While the IC’s research organization looks into adding security to cloud environments, in the here and now, intelligence agencies are sharing more data.
Paul Austin, the CTO of EMC’s federal division, recently answered some questions from FedTech managing editor David Stegon about the evolution of hybrid cloud use within the federal government.
FEDTECH: What are the most common government uses for hybrid cloud?
AUSTIN: Government missions are now demanding more from IT — asking for choice in devices; requiring greater and faster access to infrastructure and applications; and driving new demands about application flexibility, such as where to deploy, for how long and with how many resources. To meet these expectations, government IT organizations must deliver IT-as-a-Service (ITaaS) via a well-run hybrid cloud that brings together the trust, control and reliability of private cloud with the simplicity, low cost and flexibility of public cloud, while maintaining interoperability and visibility.
Steven VanRoekel has left his post as chief innovation officer at the U.S. Agency for International Development, FedScoop reported. Last September, VanRoekel announced he would be stepping down as federal CIO to join USAID's efforts to fight Ebola. President Barack Obama announced last month that Tony Scott, VMware's former senior vice president and CIO, would take the reins as federal CIO.
VanRoekel told FedScoop he wanted to spend time with his family and does not have another job lined up. Read more here.
The federal government is serious about catching a Russian cybercriminal believed to be the mastermind behind the Game Over Zeus botnet. The FBI announced Tuesday it would pay out $3 million for information that leads to the arrest of Evgeniy Mikhailovich Bogachev, according to Bloomberg. This is the largest reward the FBI has offered.
"Game Over Zeus has infected more than 1 million computers and cost victims over $100 million," CNN reported.
A 2010 cloud-first policy required federal agencies to default to secure, reliable, cost-effective cloud-based solutions when evaluating options for new IT deployments. Since then, agencies have moved numerous systems to the cloud, including email, help desk functions and web hosting. As agencies move more sensitive data into the cloud, questions about security, management and disaster recovery capabilities remain. CDW•G can help.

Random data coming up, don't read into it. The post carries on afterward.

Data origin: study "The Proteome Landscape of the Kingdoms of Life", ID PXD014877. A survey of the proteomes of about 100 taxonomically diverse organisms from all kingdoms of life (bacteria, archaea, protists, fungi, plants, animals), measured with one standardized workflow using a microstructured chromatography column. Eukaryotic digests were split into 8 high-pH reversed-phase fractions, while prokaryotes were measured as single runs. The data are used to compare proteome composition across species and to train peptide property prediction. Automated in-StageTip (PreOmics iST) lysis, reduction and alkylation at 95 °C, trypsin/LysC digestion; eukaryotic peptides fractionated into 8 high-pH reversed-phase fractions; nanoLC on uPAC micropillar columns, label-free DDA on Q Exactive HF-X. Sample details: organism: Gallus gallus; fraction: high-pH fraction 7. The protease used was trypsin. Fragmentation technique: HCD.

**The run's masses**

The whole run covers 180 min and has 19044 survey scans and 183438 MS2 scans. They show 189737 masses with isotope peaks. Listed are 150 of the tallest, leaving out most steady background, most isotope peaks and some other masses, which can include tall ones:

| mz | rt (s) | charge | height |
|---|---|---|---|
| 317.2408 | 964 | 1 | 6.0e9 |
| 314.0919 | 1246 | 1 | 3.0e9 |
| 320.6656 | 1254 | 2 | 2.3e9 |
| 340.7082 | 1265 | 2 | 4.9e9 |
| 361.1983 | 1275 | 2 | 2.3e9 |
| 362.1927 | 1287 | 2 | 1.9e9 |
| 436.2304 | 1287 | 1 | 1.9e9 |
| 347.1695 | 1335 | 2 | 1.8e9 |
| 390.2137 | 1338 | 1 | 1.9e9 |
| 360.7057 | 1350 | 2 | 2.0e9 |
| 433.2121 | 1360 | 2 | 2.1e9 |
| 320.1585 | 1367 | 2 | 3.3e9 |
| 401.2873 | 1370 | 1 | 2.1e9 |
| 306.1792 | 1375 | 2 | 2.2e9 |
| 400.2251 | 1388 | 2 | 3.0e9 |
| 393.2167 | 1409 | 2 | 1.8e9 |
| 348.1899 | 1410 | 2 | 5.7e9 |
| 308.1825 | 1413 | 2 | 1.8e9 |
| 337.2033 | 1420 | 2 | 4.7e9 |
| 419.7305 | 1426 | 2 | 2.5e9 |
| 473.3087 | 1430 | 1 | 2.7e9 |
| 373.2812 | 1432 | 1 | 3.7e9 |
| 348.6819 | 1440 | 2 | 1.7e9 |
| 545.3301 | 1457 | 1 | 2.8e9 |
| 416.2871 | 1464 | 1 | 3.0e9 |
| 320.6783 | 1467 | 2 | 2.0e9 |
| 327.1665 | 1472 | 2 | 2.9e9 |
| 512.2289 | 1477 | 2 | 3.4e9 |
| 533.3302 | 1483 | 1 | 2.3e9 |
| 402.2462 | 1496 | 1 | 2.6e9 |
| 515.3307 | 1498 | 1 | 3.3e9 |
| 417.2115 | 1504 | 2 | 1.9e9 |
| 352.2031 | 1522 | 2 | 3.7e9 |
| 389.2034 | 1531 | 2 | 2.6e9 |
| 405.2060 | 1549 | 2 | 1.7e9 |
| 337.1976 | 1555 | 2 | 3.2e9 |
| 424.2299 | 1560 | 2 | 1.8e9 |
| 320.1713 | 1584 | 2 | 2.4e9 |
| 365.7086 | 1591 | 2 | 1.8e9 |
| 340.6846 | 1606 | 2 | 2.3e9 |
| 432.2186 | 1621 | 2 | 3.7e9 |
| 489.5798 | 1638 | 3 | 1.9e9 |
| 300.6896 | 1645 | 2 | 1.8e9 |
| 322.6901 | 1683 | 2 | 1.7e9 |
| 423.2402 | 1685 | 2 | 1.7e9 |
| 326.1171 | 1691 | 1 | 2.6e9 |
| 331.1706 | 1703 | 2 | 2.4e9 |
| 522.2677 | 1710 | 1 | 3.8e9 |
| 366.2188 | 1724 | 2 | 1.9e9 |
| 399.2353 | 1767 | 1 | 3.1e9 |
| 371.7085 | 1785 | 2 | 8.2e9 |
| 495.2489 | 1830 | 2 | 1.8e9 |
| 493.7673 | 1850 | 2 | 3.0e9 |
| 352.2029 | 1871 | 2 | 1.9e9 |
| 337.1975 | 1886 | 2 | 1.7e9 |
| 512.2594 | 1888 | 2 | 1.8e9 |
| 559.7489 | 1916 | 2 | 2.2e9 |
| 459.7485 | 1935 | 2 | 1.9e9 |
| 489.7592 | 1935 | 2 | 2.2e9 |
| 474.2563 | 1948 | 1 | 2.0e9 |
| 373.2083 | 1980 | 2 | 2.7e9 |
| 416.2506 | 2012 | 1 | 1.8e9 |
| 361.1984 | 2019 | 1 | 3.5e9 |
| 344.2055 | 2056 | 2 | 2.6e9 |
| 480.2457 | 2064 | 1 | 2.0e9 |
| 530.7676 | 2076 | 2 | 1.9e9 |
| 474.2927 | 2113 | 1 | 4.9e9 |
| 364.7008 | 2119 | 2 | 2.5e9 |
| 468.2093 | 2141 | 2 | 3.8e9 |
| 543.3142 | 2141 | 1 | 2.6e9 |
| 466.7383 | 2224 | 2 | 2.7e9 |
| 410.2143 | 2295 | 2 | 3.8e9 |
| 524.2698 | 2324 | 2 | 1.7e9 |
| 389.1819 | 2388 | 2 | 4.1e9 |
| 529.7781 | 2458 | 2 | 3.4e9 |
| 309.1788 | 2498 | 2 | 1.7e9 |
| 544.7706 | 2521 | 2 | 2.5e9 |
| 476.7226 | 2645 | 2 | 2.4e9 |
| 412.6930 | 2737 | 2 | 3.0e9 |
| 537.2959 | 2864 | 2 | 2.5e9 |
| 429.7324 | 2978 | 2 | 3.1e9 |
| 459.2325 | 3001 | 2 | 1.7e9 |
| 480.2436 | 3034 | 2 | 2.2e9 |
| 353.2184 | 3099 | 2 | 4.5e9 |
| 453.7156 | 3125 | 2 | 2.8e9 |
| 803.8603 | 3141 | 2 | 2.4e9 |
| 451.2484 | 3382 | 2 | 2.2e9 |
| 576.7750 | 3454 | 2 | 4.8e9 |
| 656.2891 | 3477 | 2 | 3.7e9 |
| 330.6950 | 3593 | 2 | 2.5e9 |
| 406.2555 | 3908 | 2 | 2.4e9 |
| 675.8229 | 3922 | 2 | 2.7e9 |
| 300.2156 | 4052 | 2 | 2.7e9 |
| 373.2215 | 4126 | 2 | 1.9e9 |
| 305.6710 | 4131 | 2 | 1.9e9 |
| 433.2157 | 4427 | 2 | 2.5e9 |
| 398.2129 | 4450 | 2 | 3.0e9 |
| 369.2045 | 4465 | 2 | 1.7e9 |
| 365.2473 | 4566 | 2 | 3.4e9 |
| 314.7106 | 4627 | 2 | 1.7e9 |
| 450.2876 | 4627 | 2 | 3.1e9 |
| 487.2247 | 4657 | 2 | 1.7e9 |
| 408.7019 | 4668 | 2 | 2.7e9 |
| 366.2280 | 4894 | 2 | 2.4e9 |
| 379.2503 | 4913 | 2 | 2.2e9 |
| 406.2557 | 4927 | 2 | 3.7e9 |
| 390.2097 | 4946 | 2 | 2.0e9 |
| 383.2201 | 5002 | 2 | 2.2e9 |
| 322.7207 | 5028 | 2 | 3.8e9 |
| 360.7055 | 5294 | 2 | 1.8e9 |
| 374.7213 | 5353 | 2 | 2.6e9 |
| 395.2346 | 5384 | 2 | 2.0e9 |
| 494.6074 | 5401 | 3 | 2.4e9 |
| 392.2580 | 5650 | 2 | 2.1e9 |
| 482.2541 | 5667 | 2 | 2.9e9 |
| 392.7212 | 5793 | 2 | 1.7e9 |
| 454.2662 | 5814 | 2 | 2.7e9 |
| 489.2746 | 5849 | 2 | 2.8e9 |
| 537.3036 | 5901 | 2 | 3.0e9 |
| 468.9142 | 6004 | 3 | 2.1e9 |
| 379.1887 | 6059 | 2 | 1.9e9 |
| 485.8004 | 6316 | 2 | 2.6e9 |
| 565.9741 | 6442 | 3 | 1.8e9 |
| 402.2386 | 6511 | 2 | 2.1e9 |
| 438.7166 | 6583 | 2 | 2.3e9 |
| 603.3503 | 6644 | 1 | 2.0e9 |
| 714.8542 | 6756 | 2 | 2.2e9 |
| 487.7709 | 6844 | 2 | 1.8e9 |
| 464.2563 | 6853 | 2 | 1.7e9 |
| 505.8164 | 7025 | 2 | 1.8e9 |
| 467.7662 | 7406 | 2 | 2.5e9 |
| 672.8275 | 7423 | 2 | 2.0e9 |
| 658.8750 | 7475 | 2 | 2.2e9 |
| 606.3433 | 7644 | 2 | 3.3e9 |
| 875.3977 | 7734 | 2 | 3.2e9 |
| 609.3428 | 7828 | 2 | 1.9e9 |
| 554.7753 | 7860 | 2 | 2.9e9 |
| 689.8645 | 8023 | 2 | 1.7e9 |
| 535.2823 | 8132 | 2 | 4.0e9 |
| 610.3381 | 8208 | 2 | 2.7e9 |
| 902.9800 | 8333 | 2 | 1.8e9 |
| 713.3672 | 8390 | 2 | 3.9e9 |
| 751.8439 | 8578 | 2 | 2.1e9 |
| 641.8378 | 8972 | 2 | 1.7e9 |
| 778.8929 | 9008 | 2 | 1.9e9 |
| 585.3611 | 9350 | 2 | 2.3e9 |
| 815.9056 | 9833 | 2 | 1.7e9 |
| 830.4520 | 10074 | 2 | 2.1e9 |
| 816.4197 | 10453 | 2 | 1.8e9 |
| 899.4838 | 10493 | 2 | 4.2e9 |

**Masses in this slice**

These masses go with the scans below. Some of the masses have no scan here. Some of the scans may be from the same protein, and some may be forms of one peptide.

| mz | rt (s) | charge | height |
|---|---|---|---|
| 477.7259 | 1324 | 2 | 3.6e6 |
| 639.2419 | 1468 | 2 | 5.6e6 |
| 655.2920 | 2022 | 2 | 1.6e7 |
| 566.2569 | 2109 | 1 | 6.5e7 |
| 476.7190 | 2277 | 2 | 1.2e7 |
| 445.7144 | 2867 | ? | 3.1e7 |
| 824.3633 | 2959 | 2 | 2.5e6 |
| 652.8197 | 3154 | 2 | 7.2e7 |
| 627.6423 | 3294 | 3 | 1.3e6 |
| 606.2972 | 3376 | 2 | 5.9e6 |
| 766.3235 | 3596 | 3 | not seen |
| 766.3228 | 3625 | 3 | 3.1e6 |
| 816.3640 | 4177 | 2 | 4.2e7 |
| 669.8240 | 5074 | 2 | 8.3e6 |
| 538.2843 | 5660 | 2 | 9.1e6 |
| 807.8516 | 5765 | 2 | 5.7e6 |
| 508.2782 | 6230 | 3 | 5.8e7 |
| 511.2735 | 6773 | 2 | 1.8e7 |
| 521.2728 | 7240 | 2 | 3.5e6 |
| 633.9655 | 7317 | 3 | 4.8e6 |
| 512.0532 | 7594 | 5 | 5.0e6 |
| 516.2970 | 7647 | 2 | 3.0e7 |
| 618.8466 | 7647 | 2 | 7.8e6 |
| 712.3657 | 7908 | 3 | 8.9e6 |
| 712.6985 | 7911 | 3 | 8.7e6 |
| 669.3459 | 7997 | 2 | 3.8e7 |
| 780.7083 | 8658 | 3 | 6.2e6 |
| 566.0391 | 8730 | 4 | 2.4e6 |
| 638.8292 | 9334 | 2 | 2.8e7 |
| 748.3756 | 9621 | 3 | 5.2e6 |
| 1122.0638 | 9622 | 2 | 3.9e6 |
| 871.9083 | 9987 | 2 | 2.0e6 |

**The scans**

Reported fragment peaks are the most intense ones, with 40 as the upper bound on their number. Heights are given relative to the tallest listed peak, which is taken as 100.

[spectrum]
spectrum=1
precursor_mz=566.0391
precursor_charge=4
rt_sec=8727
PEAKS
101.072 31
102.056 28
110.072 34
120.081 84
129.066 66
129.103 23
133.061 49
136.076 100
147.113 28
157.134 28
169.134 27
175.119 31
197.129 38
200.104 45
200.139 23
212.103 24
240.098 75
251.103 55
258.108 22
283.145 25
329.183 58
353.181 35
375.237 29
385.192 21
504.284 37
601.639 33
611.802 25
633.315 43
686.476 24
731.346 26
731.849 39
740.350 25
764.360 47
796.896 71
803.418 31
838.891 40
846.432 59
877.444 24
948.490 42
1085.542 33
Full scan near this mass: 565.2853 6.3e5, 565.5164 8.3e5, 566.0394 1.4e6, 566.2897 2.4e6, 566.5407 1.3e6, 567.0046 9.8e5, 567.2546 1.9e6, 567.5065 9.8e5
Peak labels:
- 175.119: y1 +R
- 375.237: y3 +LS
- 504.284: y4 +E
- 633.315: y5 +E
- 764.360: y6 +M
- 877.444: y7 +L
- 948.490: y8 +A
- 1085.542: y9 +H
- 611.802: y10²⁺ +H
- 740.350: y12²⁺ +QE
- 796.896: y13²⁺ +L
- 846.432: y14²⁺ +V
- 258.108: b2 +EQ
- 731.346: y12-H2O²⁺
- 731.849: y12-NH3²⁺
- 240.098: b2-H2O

CDW•G’s latest ebook, available for download through the Technology Insights app, offers practical guidance for working through these issues and achieving financial and operational efficiencies in the cloud.
More than a decade has passed since Congress approved comprehensive legislation for securing government systems. Federal cybersecurity has come a long way since then, but agencies must continue to evolve as cyberthreats persist.
Congress passes the Federal Information Security Management Act of 2002, requiring agencies to develop, document and implement an information security program.
President George W. Bush launches the Comprehensive National Cybersecurity Initiative to help secure the U.S. in cyberspace.
The Office of Personnel Management surveyed nearly 400,000 federal employees across 82 agencies about their job satisfaction and workplace culture. OPM asked feds about their agencies’ telework programs and how often they work remotely. Here’s what they learned:
A new report released by Sen. Edward Markey's office found that "security measures to prevent remote access to vehicle electronics are inconsistent and haphazard." Many drivers depend on wireless capabilities and navigation tools, but these technologies could be vulnerable to hackers seeking to steal drivers' personal data or alter the operation of their vehicles.
“Drivers have come to rely on these new technologies, but unfortunately the automakers haven’t done their part to protect us from cyberattacks or privacy invasions,” Markey told The New York Times.
Dan Tangherlini will step down as head of the General Services Administration next month.
In a message to GSA staff, Tangherlini praised employees for their work to introduce new technologies, smarter acquisition platforms and innovative workspaces at the agency. Tangherlini came to GSA from the Treasury Department in the wake of a conference spending scandal that led to the 2012 resignation of former Administrator Martha Johnson. At Treasury, he served as assistant secretary for management, chief financial officer, and chief performance officer
“Much has changed at GSA since I arrived here in April of 2012 as a result of your hard work, Tangherlini said in his message. “Today, GSA is stronger, more efficient, and better able to serve our partner agencies and the American people.”
On Tuesday, the Defense Department released updated security requirements for hosting military data in the cloud.
The Cloud Computing Security Requirements Guide (SRG) builds on Federal Risk and Authorization Management Program (FedRAMP) standards and applies to both commercial and DOD cloud service providers. The document incorporates feedback from industry and DOD stakeholders and is expected to be updated quarterly, according to a Jan. 12 memo about the new requirements developed by the Defense Information Systems Agency.
The new U.S. chief technology officer Megan Smith has a direct line of communication to President Barack Obama, but there’s a few things she lacks: a budget and authority over other agencies.
“The problem, technology experts say, is that the mandate of the chief technology officer has been nebulous since Mr. Obama created the job five years ago, not least because it does not come with a substantial funding stream, a crucial source of power in the government,” according to a recent New York Times article.
Whether this will impact Smith’s ability to get work done is yet to be seen.